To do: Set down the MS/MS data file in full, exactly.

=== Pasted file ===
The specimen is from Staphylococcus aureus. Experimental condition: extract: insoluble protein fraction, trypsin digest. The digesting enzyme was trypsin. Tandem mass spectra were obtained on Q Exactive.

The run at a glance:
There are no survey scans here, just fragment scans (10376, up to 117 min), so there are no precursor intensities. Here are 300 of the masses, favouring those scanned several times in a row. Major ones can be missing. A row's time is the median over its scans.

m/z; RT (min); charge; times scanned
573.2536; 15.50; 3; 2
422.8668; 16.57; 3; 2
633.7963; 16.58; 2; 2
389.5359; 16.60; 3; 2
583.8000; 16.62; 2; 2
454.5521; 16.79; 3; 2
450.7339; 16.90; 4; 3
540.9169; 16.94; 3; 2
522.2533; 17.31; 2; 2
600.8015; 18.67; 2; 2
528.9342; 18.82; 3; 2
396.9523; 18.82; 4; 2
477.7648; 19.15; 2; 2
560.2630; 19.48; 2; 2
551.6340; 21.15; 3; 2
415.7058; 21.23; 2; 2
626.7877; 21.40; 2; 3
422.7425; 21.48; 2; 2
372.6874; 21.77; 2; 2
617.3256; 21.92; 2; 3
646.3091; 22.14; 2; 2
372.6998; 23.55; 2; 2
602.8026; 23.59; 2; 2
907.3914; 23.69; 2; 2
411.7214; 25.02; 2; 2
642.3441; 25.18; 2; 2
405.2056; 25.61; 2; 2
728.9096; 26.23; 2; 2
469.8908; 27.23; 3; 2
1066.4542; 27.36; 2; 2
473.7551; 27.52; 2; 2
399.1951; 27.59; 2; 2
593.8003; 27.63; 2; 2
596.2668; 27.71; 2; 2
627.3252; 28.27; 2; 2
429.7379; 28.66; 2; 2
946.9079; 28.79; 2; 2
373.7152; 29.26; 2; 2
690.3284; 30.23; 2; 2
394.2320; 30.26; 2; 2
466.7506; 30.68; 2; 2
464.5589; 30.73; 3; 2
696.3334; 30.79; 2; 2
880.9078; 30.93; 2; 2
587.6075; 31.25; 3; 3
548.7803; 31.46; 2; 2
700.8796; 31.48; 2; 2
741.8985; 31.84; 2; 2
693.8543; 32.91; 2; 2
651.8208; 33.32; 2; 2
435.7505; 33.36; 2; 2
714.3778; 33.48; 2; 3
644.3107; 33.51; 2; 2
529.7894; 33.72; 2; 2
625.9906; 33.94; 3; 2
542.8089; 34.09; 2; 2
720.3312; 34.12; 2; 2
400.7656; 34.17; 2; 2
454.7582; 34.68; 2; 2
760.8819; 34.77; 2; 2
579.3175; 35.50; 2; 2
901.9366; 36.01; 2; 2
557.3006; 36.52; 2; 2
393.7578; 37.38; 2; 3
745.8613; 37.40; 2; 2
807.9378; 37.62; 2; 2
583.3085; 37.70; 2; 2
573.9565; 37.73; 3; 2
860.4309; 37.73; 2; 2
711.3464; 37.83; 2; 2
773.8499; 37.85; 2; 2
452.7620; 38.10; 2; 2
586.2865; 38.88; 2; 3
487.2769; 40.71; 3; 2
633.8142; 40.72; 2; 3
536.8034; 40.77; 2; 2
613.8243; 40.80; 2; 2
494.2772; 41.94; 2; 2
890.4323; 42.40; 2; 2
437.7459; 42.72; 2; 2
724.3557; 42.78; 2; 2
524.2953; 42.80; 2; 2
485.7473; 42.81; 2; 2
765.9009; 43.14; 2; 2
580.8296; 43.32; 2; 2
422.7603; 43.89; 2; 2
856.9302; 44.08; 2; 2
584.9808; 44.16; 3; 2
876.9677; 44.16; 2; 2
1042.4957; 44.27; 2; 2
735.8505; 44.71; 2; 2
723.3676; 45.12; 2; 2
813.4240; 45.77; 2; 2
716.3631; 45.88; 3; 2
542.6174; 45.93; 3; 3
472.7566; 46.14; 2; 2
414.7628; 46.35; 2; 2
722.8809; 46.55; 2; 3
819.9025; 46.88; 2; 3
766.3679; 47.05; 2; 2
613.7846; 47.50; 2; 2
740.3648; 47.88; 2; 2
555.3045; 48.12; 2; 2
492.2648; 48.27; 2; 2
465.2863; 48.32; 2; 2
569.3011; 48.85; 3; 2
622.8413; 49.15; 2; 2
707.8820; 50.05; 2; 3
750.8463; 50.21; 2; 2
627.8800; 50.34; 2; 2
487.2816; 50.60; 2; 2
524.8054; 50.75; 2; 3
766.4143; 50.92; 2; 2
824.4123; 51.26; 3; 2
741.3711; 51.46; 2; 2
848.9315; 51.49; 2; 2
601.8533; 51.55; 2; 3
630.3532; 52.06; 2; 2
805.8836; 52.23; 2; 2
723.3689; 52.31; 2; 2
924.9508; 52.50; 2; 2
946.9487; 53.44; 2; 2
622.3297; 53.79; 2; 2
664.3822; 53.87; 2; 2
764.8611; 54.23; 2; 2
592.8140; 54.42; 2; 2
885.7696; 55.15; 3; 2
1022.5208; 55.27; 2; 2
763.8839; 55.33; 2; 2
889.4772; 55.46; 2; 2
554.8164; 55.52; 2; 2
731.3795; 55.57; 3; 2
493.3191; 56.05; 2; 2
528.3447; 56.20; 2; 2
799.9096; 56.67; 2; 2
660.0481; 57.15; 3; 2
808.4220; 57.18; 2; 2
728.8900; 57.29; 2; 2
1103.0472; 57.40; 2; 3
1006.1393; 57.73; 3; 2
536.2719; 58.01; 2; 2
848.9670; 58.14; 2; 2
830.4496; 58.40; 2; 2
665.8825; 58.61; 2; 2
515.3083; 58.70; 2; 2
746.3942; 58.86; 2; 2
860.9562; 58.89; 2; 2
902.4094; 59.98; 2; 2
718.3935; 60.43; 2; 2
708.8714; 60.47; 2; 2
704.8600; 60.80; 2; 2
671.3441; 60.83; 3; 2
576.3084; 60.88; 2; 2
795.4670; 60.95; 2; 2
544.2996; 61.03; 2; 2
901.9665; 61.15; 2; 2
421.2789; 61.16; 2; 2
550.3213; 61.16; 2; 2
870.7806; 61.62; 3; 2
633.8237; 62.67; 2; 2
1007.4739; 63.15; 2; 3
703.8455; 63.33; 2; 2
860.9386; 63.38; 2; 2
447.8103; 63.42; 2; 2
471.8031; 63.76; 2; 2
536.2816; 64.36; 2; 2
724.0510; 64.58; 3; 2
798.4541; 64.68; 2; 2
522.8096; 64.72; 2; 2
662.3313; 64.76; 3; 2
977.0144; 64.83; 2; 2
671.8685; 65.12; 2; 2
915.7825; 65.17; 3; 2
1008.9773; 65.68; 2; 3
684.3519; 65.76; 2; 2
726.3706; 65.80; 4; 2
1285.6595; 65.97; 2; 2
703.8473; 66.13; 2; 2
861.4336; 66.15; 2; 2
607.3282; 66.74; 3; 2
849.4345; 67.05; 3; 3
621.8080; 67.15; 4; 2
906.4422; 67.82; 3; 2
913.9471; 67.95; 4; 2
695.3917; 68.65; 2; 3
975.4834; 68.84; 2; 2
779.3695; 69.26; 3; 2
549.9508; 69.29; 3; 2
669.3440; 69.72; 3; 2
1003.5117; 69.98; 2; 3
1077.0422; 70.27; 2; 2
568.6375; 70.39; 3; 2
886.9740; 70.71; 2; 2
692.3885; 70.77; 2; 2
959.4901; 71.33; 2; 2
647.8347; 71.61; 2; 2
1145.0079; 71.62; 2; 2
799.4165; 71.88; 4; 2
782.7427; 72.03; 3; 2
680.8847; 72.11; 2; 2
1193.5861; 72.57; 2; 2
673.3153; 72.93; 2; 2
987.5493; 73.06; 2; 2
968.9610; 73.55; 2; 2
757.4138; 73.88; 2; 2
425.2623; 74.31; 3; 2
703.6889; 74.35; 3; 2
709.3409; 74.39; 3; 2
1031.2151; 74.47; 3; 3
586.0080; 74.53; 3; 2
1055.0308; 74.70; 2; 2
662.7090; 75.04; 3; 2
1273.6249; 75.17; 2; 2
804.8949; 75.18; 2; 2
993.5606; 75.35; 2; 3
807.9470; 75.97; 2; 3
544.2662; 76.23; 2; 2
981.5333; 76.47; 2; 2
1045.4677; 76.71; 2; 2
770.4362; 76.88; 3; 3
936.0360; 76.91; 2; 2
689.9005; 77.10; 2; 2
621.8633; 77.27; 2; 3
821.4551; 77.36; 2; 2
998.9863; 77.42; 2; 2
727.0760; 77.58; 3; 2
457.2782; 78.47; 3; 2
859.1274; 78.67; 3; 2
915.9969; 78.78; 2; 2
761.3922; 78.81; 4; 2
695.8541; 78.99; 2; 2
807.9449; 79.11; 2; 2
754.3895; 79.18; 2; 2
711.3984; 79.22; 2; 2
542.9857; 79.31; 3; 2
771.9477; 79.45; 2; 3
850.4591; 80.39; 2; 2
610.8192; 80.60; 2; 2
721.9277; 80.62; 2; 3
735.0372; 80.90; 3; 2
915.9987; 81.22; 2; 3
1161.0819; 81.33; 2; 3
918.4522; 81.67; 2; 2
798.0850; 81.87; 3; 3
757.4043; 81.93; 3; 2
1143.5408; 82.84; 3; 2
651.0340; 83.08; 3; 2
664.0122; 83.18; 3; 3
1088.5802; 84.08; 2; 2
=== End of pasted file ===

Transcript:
The specimen is from Staphylococcus aureus. Experimental condition: extract: insoluble protein fraction, trypsin digest. The digesting enzyme was trypsin. Tandem mass spectra were obtained on Q Exactive.

The run at a glance:
There are no survey scans here, just fragment scans (10376, up to 117 min), so there are no precursor intensities. Here are 300 of the masses, favouring those scanned several times in a row. Major ones can be missing. A row's time is the median over its scans.

m/z; RT (min); charge; times scanned
573.2536; 15.50; 3; 2
422.8668; 16.57; 3; 2
633.7963; 16.58; 2; 2
389.5359; 16.60; 3; 2
583.8000; 16.62; 2; 2
454.5521; 16.79; 3; 2
450.7339; 16.90; 4; 3
540.9169; 16.94; 3; 2
522.2533; 17.31; 2; 2
600.8015; 18.67; 2; 2
528.9342; 18.82; 3; 2
396.9523; 18.82; 4; 2
477.7648; 19.15; 2; 2
560.2630; 19.48; 2; 2
551.6340; 21.15; 3; 2
415.7058; 21.23; 2; 2
626.7877; 21.40; 2; 3
422.7425; 21.48; 2; 2
372.6874; 21.77; 2; 2
617.3256; 21.92; 2; 3
646.3091; 22.14; 2; 2
372.6998; 23.55; 2; 2
602.8026; 23.59; 2; 2
907.3914; 23.69; 2; 2
411.7214; 25.02; 2; 2
642.3441; 25.18; 2; 2
405.2056; 25.61; 2; 2
728.9096; 26.23; 2; 2
469.8908; 27.23; 3; 2
1066.4542; 27.36; 2; 2
473.7551; 27.52; 2; 2
399.1951; 27.59; 2; 2
593.8003; 27.63; 2; 2
596.2668; 27.71; 2; 2
627.3252; 28.27; 2; 2
429.7379; 28.66; 2; 2
946.9079; 28.79; 2; 2
373.7152; 29.26; 2; 2
690.3284; 30.23; 2; 2
394.2320; 30.26; 2; 2
466.7506; 30.68; 2; 2
464.5589; 30.73; 3; 2
696.3334; 30.79; 2; 2
880.9078; 30.93; 2; 2
587.6075; 31.25; 3; 3
548.7803; 31.46; 2; 2
700.8796; 31.48; 2; 2
741.8985; 31.84; 2; 2
693.8543; 32.91; 2; 2
651.8208; 33.32; 2; 2
435.7505; 33.36; 2; 2
714.3778; 33.48; 2; 3
644.3107; 33.51; 2; 2
529.7894; 33.72; 2; 2
625.9906; 33.94; 3; 2
542.8089; 34.09; 2; 2
720.3312; 34.12; 2; 2
400.7656; 34.17; 2; 2
454.7582; 34.68; 2; 2
760.8819; 34.77; 2; 2
579.3175; 35.50; 2; 2
901.9366; 36.01; 2; 2
557.3006; 36.52; 2; 2
393.7578; 37.38; 2; 3
745.8613; 37.40; 2; 2
807.9378; 37.62; 2; 2
583.3085; 37.70; 2; 2
573.9565; 37.73; 3; 2
860.4309; 37.73; 2; 2
711.3464; 37.83; 2; 2
773.8499; 37.85; 2; 2
452.7620; 38.10; 2; 2
586.2865; 38.88; 2; 3
487.2769; 40.71; 3; 2
633.8142; 40.72; 2; 3
536.8034; 40.77; 2; 2
613.8243; 40.80; 2; 2
494.2772; 41.94; 2; 2
890.4323; 42.40; 2; 2
437.7459; 42.72; 2; 2
724.3557; 42.78; 2; 2
524.2953; 42.80; 2; 2
485.7473; 42.81; 2; 2
765.9009; 43.14; 2; 2
580.8296; 43.32; 2; 2
422.7603; 43.89; 2; 2
856.9302; 44.08; 2; 2
584.9808; 44.16; 3; 2
876.9677; 44.16; 2; 2
1042.4957; 44.27; 2; 2
735.8505; 44.71; 2; 2
723.3676; 45.12; 2; 2
813.4240; 45.77; 2; 2
716.3631; 45.88; 3; 2
542.6174; 45.93; 3; 3
472.7566; 46.14; 2; 2
414.7628; 46.35; 2; 2
722.8809; 46.55; 2; 3
819.9025; 46.88; 2; 3
766.3679; 47.05; 2; 2
613.7846; 47.50; 2; 2
740.3648; 47.88; 2; 2
555.3045; 48.12; 2; 2
492.2648; 48.27; 2; 2
465.2863; 48.32; 2; 2
569.3011; 48.85; 3; 2
622.8413; 49.15; 2; 2
707.8820; 50.05; 2; 3
750.8463; 50.21; 2; 2
627.8800; 50.34; 2; 2
487.2816; 50.60; 2; 2
524.8054; 50.75; 2; 3
766.4143; 50.92; 2; 2
824.4123; 51.26; 3; 2
741.3711; 51.46; 2; 2
848.9315; 51.49; 2; 2
601.8533; 51.55; 2; 3
630.3532; 52.06; 2; 2
805.8836; 52.23; 2; 2
723.3689; 52.31; 2; 2
924.9508; 52.50; 2; 2
946.9487; 53.44; 2; 2
622.3297; 53.79; 2; 2
664.3822; 53.87; 2; 2
764.8611; 54.23; 2; 2
592.8140; 54.42; 2; 2
885.7696; 55.15; 3; 2
1022.5208; 55.27; 2; 2
763.8839; 55.33; 2; 2
889.4772; 55.46; 2; 2
554.8164; 55.52; 2; 2
731.3795; 55.57; 3; 2
493.3191; 56.05; 2; 2
528.3447; 56.20; 2; 2
799.9096; 56.67; 2; 2
660.0481; 57.15; 3; 2
808.4220; 57.18; 2; 2
728.8900; 57.29; 2; 2
1103.0472; 57.40; 2; 3
1006.1393; 57.73; 3; 2
536.2719; 58.01; 2; 2
848.9670; 58.14; 2; 2
830.4496; 58.40; 2; 2
665.8825; 58.61; 2; 2
515.3083; 58.70; 2; 2
746.3942; 58.86; 2; 2
860.9562; 58.89; 2; 2
902.4094; 59.98; 2; 2
718.3935; 60.43; 2; 2
708.8714; 60.47; 2; 2
704.8600; 60.80; 2; 2
671.3441; 60.83; 3; 2
576.3084; 60.88; 2; 2
795.4670; 60.95; 2; 2
544.2996; 61.03; 2; 2
901.9665; 61.15; 2; 2
421.2789; 61.16; 2; 2
550.3213; 61.16; 2; 2
870.7806; 61.62; 3; 2
633.8237; 62.67; 2; 2
1007.4739; 63.15; 2; 3
703.8455; 63.33; 2; 2
860.9386; 63.38; 2; 2
447.8103; 63.42; 2; 2
471.8031; 63.76; 2; 2
536.2816; 64.36; 2; 2
724.0510; 64.58; 3; 2
798.4541; 64.68; 2; 2
522.8096; 64.72; 2; 2
662.3313; 64.76; 3; 2
977.0144; 64.83; 2; 2
671.8685; 65.12; 2; 2
915.7825; 65.17; 3; 2
1008.9773; 65.68; 2; 3
684.3519; 65.76; 2; 2
726.3706; 65.80; 4; 2
1285.6595; 65.97; 2; 2
703.8473; 66.13; 2; 2
861.4336; 66.15; 2; 2
607.3282; 66.74; 3; 2
849.4345; 67.05; 3; 3
621.8080; 67.15; 4; 2
906.4422; 67.82; 3; 2
913.9471; 67.95; 4; 2
695.3917; 68.65; 2; 3
975.4834; 68.84; 2; 2
779.3695; 69.26; 3; 2
549.9508; 69.29; 3; 2
669.3440; 69.72; 3; 2
1003.5117; 69.98; 2; 3
1077.0422; 70.27; 2; 2
568.6375; 70.39; 3; 2
886.9740; 70.71; 2; 2
692.3885; 70.77; 2; 2
959.4901; 71.33; 2; 2
647.8347; 71.61; 2; 2
1145.0079; 71.62; 2; 2
799.4165; 71.88; 4; 2
782.7427; 72.03; 3; 2
680.8847; 72.11; 2; 2
1193.5861; 72.57; 2; 2
673.3153; 72.93; 2; 2
987.5493; 73.06; 2; 2
968.9610; 73.55; 2; 2
757.4138; 73.88; 2; 2
425.2623; 74.31; 3; 2
703.6889; 74.35; 3; 2
709.3409; 74.39; 3; 2
1031.2151; 74.47; 3; 3
586.0080; 74.53; 3; 2
1055.0308; 74.70; 2; 2
662.7090; 75.04; 3; 2
1273.6249; 75.17; 2; 2
804.8949; 75.18; 2; 2
993.5606; 75.35; 2; 3
807.9470; 75.97; 2; 3
544.2662; 76.23; 2; 2
981.5333; 76.47; 2; 2
1045.4677; 76.71; 2; 2
770.4362; 76.88; 3; 3
936.0360; 76.91; 2; 2
689.9005; 77.10; 2; 2
621.8633; 77.27; 2; 3
821.4551; 77.36; 2; 2
998.9863; 77.42; 2; 2
727.0760; 77.58; 3; 2
457.2782; 78.47; 3; 2
859.1274; 78.67; 3; 2
915.9969; 78.78; 2; 2
761.3922; 78.81; 4; 2
695.8541; 78.99; 2; 2
807.9449; 79.11; 2; 2
754.3895; 79.18; 2; 2
711.3984; 79.22; 2; 2
542.9857; 79.31; 3; 2
771.9477; 79.45; 2; 3
850.4591; 80.39; 2; 2
610.8192; 80.60; 2; 2
721.9277; 80.62; 2; 3
735.0372; 80.90; 3; 2
915.9987; 81.22; 2; 3
1161.0819; 81.33; 2; 3
918.4522; 81.67; 2; 2
798.0850; 81.87; 3; 3
757.4043; 81.93; 3; 2
1143.5408; 82.84; 3; 2
651.0340; 83.08; 3; 2
664.0122; 83.18; 3; 3
1088.5802; 84.08; 2; 2